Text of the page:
So, is that a lynx or a bobcat? That can be a hard question to answer, depending on where you spot the cat. They are actually very closely related and share the same genus. If you see it north of the Canadian border, it's probably a Canadian lynx; south and it's probably a bobcat, the most common wild cat in North America. Along the border, however, it could be either cat. A lynx's ears have a much longer tuft and their feet are larger. Their tails, both bobbed, are also different. A lynx's tail has a solid black end while the bobcat has a tail that is striped with white on the bottom. If you are in Europe or Asia, it's a lynx.
Scientific & Common Names
Kingdom - Animalia
Phylum - Chordata
Class - Mammalia
Order - Carnivora
Suborder - Feliformia
Family - Felidae
Subfamily - Felinae
Genus – Lynx
Species – Lynx lynx (Eurasian Lynx); Lynx canadensis (Canada Lynx); Lynx pardinus (Iberian or Spanish Lynx), Lynx rufus (Bobcat)
Common Names – Lynx
Depending on the species, lynx can be found in many forested northern regions, including Canada, Alaska, Northern Europe, and Siberia. The Iberian lynx is found in Spain. Their population is dependent on snowshoe hares and their numbers dwindle or grow depending on the number of hares. They have wide paws that help them walk and run on snow, allowing them to run down their prey.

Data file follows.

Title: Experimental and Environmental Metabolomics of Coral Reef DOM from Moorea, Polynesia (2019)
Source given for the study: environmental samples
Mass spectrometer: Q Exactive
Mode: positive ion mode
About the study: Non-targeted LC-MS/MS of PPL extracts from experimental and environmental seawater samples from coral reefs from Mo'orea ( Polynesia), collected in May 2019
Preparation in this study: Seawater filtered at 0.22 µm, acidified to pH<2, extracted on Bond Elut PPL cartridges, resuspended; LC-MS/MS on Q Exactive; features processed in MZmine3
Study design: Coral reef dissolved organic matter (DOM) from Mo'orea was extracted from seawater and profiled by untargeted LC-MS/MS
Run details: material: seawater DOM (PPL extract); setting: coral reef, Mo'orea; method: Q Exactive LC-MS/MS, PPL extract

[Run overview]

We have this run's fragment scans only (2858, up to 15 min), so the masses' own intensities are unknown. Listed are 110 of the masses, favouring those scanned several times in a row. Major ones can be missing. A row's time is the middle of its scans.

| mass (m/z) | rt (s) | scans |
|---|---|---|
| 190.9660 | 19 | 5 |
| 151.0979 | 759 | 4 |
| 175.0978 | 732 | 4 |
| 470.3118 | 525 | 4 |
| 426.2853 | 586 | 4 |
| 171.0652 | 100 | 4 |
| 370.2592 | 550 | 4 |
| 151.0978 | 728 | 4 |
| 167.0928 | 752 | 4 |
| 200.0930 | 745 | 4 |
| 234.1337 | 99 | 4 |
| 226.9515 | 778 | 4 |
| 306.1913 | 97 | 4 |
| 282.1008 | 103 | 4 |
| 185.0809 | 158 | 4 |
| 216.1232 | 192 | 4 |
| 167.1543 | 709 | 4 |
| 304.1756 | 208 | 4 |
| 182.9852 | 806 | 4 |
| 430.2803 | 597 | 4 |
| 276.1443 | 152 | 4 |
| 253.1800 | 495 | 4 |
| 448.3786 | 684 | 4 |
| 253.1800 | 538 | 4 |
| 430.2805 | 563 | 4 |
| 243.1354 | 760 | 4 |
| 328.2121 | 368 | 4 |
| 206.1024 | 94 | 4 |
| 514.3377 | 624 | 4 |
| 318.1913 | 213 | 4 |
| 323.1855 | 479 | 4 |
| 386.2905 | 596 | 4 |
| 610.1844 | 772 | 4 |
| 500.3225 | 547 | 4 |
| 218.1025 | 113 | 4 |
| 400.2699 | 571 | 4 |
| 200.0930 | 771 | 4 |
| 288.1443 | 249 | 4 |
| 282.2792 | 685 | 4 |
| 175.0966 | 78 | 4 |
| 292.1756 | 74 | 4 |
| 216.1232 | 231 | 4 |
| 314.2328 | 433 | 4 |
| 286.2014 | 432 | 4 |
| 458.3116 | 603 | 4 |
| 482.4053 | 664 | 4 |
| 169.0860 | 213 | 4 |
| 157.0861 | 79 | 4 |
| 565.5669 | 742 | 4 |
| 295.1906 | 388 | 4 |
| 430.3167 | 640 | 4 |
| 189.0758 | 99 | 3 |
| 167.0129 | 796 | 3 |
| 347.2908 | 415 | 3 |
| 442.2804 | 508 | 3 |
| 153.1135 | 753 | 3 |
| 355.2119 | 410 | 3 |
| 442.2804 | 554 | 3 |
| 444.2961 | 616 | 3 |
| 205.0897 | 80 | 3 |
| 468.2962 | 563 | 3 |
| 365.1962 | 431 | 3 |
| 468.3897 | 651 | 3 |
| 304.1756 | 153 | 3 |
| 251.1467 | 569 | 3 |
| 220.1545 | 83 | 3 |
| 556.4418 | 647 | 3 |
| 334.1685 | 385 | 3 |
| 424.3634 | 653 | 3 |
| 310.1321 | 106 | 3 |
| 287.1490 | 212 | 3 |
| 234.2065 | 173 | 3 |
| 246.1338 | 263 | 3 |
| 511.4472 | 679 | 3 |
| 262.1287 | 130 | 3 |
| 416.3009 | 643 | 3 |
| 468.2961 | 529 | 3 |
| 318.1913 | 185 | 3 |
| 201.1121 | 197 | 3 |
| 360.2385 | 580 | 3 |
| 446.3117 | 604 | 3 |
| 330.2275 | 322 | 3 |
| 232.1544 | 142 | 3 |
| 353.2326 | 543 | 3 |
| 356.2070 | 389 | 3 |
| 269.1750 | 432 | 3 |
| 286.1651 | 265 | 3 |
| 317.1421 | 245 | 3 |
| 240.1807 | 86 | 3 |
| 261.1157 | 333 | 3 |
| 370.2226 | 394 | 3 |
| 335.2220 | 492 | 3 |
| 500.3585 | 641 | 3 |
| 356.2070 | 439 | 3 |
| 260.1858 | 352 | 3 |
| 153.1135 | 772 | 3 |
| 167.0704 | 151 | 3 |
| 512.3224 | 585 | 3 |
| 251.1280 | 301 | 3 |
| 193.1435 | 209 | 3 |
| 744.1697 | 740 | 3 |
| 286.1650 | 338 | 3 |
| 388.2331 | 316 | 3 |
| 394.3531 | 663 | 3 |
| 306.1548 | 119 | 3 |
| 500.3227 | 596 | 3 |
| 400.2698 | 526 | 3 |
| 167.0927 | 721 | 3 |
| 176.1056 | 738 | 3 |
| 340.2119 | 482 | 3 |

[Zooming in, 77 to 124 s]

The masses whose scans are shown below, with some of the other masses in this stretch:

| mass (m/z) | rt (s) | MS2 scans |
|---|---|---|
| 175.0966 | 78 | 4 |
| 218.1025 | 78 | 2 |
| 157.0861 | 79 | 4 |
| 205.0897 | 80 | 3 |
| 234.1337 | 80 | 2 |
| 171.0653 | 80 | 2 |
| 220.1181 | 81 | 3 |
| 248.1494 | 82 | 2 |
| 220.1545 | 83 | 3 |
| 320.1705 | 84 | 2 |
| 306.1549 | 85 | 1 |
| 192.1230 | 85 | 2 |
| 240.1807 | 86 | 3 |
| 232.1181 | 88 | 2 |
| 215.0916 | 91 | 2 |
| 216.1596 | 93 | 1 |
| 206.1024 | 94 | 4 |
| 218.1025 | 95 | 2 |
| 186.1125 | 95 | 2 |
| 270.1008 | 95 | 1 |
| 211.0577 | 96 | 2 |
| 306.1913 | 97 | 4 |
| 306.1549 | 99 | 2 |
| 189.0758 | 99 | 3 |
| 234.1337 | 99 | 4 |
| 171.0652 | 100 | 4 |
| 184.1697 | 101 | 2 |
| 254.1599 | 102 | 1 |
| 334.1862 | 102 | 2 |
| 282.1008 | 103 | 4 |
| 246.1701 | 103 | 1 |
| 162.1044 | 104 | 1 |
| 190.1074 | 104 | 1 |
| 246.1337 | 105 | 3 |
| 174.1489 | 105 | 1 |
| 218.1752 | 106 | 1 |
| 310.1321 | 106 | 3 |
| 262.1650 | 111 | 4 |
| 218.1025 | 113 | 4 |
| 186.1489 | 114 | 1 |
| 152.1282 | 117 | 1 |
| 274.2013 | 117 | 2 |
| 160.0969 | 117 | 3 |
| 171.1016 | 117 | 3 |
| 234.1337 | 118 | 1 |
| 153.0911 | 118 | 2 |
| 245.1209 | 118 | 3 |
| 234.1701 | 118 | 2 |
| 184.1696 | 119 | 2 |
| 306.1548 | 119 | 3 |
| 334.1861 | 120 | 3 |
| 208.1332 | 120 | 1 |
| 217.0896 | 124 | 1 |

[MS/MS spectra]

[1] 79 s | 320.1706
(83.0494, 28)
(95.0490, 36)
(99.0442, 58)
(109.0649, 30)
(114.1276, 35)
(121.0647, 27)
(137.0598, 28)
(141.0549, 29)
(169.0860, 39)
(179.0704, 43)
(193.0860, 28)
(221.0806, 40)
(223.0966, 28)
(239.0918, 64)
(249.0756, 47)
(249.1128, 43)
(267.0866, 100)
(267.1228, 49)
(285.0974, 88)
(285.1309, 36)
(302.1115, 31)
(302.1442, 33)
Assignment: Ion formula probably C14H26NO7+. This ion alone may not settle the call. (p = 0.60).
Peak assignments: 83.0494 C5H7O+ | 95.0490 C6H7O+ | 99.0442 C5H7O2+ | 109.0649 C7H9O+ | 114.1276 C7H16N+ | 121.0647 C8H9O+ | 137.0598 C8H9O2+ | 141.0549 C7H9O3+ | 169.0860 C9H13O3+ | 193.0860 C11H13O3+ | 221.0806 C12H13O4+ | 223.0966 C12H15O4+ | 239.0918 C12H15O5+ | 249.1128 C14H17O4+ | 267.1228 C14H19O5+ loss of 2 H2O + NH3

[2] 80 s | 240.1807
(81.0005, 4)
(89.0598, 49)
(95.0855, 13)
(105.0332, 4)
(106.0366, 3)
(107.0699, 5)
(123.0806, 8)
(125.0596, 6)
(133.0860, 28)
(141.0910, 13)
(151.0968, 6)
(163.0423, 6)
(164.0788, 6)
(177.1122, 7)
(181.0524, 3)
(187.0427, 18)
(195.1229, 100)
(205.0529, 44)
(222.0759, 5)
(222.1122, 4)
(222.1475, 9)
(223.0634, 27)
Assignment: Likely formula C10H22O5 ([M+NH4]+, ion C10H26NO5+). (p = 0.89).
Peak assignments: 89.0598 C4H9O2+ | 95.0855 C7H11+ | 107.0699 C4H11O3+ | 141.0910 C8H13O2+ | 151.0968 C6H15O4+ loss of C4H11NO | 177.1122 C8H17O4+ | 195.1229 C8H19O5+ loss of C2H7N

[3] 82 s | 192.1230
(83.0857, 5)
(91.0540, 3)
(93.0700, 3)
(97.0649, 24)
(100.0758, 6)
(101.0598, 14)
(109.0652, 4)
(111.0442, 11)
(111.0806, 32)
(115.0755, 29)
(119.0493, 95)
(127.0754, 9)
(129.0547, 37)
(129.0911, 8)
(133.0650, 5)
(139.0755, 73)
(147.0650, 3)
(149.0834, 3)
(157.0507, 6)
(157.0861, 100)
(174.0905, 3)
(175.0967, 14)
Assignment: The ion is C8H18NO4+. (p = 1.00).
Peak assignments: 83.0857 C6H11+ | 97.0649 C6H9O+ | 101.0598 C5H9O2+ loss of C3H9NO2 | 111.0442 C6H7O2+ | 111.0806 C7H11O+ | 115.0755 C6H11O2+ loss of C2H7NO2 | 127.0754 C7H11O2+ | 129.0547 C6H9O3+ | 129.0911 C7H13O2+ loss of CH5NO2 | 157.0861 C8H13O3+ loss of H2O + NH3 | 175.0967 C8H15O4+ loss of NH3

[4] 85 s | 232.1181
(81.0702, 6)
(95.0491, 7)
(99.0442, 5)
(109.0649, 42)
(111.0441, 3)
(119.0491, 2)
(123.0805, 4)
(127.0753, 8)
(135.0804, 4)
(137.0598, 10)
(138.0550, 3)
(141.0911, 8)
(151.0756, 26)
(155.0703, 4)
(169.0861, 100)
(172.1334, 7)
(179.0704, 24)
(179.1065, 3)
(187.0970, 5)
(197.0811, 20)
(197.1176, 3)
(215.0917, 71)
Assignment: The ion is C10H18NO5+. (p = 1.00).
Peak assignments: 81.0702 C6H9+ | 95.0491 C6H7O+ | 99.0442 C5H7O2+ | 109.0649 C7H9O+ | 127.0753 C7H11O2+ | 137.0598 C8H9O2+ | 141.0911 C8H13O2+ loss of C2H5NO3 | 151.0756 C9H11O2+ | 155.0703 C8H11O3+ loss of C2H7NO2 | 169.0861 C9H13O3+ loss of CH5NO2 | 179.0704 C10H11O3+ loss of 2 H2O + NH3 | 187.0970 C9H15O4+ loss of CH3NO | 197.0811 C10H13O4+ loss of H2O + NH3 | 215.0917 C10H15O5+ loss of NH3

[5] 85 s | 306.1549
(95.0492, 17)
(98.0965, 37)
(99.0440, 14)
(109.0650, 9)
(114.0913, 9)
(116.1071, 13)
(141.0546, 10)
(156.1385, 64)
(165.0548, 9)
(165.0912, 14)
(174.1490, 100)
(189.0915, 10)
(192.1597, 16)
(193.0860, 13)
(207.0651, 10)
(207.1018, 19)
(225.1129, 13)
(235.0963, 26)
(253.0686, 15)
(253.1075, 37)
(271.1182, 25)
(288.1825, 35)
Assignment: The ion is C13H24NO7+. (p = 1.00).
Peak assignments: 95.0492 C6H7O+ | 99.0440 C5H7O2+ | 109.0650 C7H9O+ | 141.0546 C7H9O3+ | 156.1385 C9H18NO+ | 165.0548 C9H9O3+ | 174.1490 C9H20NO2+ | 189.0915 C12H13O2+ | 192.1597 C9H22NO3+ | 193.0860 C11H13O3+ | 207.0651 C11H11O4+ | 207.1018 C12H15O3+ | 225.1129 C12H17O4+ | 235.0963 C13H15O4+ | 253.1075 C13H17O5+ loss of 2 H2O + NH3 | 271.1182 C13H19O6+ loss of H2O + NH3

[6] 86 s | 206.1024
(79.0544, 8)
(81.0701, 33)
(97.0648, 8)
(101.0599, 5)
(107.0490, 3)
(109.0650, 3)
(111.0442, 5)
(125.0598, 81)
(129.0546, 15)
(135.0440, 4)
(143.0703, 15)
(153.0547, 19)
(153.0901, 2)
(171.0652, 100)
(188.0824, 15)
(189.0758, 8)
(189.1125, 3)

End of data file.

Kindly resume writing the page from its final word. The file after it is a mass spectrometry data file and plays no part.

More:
The usually solitary animals come together in March and April to breed and then they go their separate ways with the male having no further contact with the kittens. Gestation lasts 8-9 weeks and then anywhere from 1-5 kittens are born. The kittens will stay with their mother for a year while they learn to hunt and survive. The size of litters will vary with the availability of the lynx's favorite prey, the showshoe hare.
Like most cats, with the notable exception of African lions, lynx will spend most of their lives alone although they will occasionally tolerate another's presence and even hunt with them. They eat showshoe hares almost exclusively but they will feed on other small mammals, birds, and even fish. They cannot maintain a population without the hares, however.
The Issoire lynx existed during the Pliocene period in Africa. It is considered to be the ancestor of modern lynxes and bobcats.
Both the Canadian and Eurasian lynx are considered to have stable populations, but both have lost large areas of their former ranges. The Canadian lynx is considered a threatened species in the continental United States, excluding Hawaii where they have never existed and Alaska, where their populations are much stronger. The Iberian lynx is listed as endangered, upgraded from critically endangered but it remains the most endangered cat in the world.
International Union for Conservation of Nature and Natural Resources (IUCN)
The Convention on International Trade in Endangered Species of Wild Fauna and Flora (CITES)
World Wildlife Fund
Ecology & the Conservation of the Lynx in the United States by Keith B. Aubry and Gary M. Koehler
Forest Cats of North America by Jerry Kobalenko